fabrics, Intel® MPI Library 3.2 focuses on making applications perform better on IA based clusters. Intel MPI Library enables you to quickly deliver maximum end user performance even if you change or upgrade to new interconnects, without requiring major changes to the software or to the operating environment. Intel also provides a free runtime environment kit for products developed with the Intel MPI library."

On-Demand MPI Cluster with Python and EC2 (part 1 of 3)

MPI Cluster with Python and Amazon EC2 (part 2 of 3)

Data Wrangling Image: Fedora Core 6 MPI Compute Node with Python Libraries

MPI-HMMER is an open source MPI implementation of the HMMER protein sequence analysis suite. The main search algorithms, hmmpfam and hmmsearch, have been ported to MPI in order to provide high throughput HMMER searches on modern computational clusters.

Microsoft MPI

Older MPI References

Message Passing Interface Forum
MPI Documents

LAM/MPI Parallel Computing

IBM MPI Programming Guide
IBM MPI Subroutine Reference
IBM Redbooks - RS/6000 SP: Practical MPI Programming

MPI.NET Software

MPI Tutorials

Ohio Supercomputer Center Introduction to Parallel Computing with MPI

Stanford Linear Accelerator Center (SLAC) MPI Tutorial

MPI FORTRAN90 Examples

The Message Passing Interface (MPI) standard

MPICH-A Portable Implementation of MPI

Blaise Barney, Lawrence Livermore National Laboratory: Message Passing Interface (MPI)

SP Parallel Programming Workshop

HARNESS Fault Tolerant MPI

Parallel Programming with MPI by Peter Pacheco

Message Passing Interface (MPI) FAQ

HP Message Passing Interface library (HP-MPI)

National Energy Research Scientific Computing Center, Introduction to MPI
(A DOE Office of Science User Facility at Lawrence Berkeley National Laboratory)

Interoperable MPI, National Institute of Standards and Technology

Internet Parallel Computing Archive > Parallel > Standards > mpi

MPI-FM: Message Passing Interface on Fast Messages
"MPI-FM is a high-performance cluster implementation of the Message Passing Interface (MPI) based on a port of MPICH to Fast Messages. The Message Passing Interface is an industry standard communication interface for message-passing parallel programs. It provides a wealth of capabilities including synchronous and asynchronous messaging, datatypes, and communicators. MPI-FM is a complete implementation of the MPI standard 1.0 based on the Argonne/MSU MPICH code base. However, the MPICH code base was tuned significantly to avoid buffer copies and reduce the critical path length for message reception. The effective software overhead for the MPI send/receive is below 3 microseconds in MPI-FM."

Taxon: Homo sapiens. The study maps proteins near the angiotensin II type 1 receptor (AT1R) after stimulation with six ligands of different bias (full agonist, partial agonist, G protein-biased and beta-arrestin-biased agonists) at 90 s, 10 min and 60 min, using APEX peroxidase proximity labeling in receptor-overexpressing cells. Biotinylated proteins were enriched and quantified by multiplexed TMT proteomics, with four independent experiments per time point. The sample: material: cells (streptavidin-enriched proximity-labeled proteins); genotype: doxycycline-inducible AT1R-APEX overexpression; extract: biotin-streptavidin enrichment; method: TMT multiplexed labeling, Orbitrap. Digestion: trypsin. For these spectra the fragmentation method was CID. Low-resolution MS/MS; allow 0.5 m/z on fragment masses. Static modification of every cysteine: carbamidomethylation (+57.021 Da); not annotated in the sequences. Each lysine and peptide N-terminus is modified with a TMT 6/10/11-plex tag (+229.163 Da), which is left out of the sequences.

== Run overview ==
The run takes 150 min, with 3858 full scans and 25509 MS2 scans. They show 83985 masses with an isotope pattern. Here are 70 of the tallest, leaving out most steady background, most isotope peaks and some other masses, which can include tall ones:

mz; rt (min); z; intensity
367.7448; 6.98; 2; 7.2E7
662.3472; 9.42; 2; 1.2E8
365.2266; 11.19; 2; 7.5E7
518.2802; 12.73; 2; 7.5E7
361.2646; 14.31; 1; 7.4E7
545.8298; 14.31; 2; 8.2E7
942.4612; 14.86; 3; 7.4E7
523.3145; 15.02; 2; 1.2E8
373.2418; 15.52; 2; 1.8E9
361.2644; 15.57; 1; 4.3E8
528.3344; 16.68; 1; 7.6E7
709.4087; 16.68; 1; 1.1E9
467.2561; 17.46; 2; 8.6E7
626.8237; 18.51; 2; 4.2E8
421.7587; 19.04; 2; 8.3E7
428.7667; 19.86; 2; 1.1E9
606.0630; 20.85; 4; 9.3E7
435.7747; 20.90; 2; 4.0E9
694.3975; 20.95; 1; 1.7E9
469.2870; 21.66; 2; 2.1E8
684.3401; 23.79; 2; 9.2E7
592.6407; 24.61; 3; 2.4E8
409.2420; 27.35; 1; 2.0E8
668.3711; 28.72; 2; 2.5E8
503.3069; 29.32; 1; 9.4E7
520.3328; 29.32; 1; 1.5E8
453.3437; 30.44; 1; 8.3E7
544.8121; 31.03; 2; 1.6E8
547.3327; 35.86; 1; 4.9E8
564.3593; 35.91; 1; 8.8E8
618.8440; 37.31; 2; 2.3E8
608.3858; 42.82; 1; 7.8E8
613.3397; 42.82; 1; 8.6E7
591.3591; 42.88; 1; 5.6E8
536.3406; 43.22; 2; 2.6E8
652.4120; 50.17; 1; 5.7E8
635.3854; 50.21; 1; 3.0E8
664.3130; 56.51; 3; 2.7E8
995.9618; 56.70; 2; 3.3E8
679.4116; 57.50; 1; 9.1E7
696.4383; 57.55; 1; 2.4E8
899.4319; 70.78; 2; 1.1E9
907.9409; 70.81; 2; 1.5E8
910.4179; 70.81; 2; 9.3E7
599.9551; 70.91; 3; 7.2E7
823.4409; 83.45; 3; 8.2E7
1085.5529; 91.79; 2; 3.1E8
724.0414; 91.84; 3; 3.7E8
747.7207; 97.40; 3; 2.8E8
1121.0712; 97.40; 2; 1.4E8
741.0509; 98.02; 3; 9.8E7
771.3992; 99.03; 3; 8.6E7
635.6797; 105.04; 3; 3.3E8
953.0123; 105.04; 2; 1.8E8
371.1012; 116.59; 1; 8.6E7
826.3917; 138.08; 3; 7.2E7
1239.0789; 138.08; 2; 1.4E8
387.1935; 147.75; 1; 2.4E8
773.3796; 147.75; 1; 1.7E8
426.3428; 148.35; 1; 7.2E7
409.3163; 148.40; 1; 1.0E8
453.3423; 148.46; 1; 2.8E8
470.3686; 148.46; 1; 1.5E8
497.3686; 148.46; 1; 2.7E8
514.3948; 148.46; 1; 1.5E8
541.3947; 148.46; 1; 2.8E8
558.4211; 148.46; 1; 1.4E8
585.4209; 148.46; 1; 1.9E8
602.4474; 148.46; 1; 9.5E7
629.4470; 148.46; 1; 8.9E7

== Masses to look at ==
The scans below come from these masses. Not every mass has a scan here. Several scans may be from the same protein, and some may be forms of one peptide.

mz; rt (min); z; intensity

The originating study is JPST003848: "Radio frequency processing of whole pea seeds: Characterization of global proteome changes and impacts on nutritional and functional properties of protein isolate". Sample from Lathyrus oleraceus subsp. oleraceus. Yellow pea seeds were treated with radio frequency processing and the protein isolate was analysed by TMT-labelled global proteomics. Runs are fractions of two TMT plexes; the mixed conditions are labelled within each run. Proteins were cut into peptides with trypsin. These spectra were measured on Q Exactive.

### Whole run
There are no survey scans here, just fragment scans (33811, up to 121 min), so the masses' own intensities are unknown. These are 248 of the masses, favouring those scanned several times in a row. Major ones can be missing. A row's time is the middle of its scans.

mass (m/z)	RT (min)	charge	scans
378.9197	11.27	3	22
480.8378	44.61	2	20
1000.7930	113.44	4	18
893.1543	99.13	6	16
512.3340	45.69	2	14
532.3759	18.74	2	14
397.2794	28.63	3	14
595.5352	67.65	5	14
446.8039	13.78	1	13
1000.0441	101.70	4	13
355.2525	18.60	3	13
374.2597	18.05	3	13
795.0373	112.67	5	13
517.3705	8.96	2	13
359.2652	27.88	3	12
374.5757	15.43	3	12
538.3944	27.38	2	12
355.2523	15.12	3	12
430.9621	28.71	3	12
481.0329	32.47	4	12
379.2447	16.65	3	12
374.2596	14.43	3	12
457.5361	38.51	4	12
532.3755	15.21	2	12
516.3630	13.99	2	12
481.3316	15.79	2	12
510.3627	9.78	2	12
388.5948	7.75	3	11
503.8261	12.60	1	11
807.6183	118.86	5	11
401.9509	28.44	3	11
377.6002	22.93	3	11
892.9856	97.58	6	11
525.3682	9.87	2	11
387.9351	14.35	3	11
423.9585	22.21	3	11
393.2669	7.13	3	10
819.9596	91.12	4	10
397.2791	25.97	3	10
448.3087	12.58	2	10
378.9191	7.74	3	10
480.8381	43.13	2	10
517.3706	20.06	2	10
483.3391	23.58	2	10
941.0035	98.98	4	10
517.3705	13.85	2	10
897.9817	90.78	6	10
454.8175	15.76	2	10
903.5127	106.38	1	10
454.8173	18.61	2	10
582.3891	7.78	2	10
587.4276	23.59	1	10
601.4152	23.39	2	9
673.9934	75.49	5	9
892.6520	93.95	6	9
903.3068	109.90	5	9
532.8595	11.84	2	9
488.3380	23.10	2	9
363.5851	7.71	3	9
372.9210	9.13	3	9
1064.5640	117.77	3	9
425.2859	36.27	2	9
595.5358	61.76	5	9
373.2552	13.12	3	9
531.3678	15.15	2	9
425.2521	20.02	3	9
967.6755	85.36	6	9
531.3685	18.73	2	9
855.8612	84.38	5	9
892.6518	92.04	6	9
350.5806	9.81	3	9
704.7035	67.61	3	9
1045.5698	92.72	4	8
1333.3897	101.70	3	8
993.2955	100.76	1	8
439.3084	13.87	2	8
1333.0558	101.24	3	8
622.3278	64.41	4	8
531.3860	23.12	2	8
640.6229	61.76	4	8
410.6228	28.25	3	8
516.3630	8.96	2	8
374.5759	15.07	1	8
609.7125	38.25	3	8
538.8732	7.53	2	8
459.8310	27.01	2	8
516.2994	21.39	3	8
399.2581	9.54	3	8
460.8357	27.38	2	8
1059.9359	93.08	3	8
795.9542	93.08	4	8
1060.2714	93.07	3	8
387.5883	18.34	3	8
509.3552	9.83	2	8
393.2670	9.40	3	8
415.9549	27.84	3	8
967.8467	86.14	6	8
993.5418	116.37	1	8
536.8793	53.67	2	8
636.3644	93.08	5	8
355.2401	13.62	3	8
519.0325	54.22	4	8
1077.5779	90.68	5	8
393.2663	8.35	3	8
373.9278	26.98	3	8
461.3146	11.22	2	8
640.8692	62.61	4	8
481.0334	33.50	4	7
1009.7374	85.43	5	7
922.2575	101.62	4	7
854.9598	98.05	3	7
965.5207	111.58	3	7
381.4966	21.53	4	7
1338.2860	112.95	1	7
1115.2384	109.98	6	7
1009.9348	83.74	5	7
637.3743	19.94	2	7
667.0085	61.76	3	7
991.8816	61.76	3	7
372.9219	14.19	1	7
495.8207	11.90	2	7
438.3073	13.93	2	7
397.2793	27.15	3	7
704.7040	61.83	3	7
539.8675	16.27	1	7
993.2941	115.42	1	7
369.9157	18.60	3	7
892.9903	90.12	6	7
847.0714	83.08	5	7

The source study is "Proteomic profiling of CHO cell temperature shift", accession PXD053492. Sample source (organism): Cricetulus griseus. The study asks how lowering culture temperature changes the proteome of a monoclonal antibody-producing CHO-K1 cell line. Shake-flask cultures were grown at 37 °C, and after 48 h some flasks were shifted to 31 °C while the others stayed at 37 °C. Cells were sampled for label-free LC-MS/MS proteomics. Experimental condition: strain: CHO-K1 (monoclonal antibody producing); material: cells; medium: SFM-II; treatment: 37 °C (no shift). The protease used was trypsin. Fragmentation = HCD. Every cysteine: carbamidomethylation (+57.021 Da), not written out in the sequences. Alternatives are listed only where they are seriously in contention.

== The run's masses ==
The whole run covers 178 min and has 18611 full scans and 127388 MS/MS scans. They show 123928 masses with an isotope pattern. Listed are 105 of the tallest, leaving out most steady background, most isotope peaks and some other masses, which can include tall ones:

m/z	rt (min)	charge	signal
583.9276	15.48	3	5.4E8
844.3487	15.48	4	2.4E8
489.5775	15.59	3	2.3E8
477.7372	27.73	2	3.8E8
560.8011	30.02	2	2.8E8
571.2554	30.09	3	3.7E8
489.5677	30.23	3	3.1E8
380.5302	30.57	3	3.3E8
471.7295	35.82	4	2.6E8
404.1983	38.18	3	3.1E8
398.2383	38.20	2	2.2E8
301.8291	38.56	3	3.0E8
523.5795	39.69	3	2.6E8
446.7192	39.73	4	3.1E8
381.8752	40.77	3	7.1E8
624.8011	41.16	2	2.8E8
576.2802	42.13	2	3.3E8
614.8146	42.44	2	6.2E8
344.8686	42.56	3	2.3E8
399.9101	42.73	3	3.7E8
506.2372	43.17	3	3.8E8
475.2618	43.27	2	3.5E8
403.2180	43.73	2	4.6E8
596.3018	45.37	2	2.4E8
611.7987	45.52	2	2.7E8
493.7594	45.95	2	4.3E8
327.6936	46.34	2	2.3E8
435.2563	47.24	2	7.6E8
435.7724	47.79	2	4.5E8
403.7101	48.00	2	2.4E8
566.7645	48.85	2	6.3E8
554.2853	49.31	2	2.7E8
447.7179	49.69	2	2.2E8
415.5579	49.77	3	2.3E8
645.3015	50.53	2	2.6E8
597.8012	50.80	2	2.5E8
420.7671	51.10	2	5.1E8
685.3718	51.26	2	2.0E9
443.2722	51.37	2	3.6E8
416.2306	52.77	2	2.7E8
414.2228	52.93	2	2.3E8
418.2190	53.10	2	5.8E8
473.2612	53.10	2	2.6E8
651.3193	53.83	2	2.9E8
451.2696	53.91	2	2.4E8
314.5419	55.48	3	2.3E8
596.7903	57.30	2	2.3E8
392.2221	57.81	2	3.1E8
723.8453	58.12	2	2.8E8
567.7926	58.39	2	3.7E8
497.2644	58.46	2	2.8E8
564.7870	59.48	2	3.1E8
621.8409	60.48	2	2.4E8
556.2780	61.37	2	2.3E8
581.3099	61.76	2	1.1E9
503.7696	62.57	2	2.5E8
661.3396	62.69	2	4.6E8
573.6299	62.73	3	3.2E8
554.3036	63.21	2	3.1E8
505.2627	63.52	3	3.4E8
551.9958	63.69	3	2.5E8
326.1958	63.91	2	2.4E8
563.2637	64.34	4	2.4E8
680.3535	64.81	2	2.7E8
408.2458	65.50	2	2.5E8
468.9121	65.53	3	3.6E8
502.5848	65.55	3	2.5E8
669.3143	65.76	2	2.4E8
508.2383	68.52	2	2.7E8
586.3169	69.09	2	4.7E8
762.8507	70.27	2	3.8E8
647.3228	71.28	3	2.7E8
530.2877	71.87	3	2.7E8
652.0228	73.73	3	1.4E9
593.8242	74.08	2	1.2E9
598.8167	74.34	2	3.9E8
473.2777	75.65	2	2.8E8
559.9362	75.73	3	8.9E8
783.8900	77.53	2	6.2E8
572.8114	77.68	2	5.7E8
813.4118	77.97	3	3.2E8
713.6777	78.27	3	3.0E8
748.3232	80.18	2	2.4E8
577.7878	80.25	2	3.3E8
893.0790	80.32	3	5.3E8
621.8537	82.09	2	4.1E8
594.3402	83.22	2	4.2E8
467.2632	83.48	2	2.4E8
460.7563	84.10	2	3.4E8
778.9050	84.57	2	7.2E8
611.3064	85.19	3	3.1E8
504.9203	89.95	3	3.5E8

Condor Version 6.6.11 Manual, Condor Team, University of Wisconsin-Madison

2009-04-24 Friday Update:

Heidi Poxon, Technical Lead, Performance Tools, Cray Inc.
Craypat OpenMP and MPI Metrics

Sunday, March 01, 2009

2009-03-01 Sunday - Amazon Web Services (AWS) Links

Amazon Web Services (AWS)

AWS Documentation
Developer's Guide, Amazon Elastic Compute Cloud

AWS Management Console (Beta)

AWS Sample Code & Libraries

Amazon EC2 Library in Java

Amazon Machine Images (AMI)

Configuring Amazon EC2 for RAID

Setting up an Amazon AMI with Java and MySQL on EBS using the AWS Management Console

Google Code Project: Unified Cloud Interface
The unified cloud interface (UCI) or cloud broker will be composed of a semantic specification and a ontology. The ontology provides the actual model descriptions, while the specification defines the details for integration with other management models.
One of the key drivers of the unified cloud interface is to create an api about other api's. A singular programmatic point of contact that can encompass the entire infrastructure stack as well as emerging cloud centric technologies all through a unified interface.
In this vision for a unified cloud interface the use of the resource description framework (RDF) or something similar would be an ideal method to describe our semantic cloud data model (taxonomy & ontology). The benefit to an RDF based ontology languages is they act as general method for the conceptual description or modeling of information that is implemented by web resources. These web resources could just as easily be "cloud resources" or API's. This approach may also allow us to easily take an RDF -based cloud data model and use it within other ontology languages or web services making it both platform and vendor agnostic. Using this approach we're not so much defining how, but instead describing what.
Cloud vs. Grid, the conversation continues

2009-03-01 Sunday - Tech Event Calendars

A very useful tech conference calendar event aggregation service:

I also found

2009-02-28 Saturday - The Next Start-up

Attending the CloudCamp Seattle event today - and spending some time on the Seattle 2.0 web site - has helped renew some of my passion for launching another start-up.

I've been involved in 5 start-up companies since 1996 - three that I launched and self-funded, and two that were VC/angel funded (Paul Allen's and Allvest's

The three that I launched were all profitable. is still going strong - and much of my original design is still in use in their core infrastructure.

I've kept a notebook for many years now with ideas for products, services, web 2.0 social applications, etc. - time to get busy again and start creating something.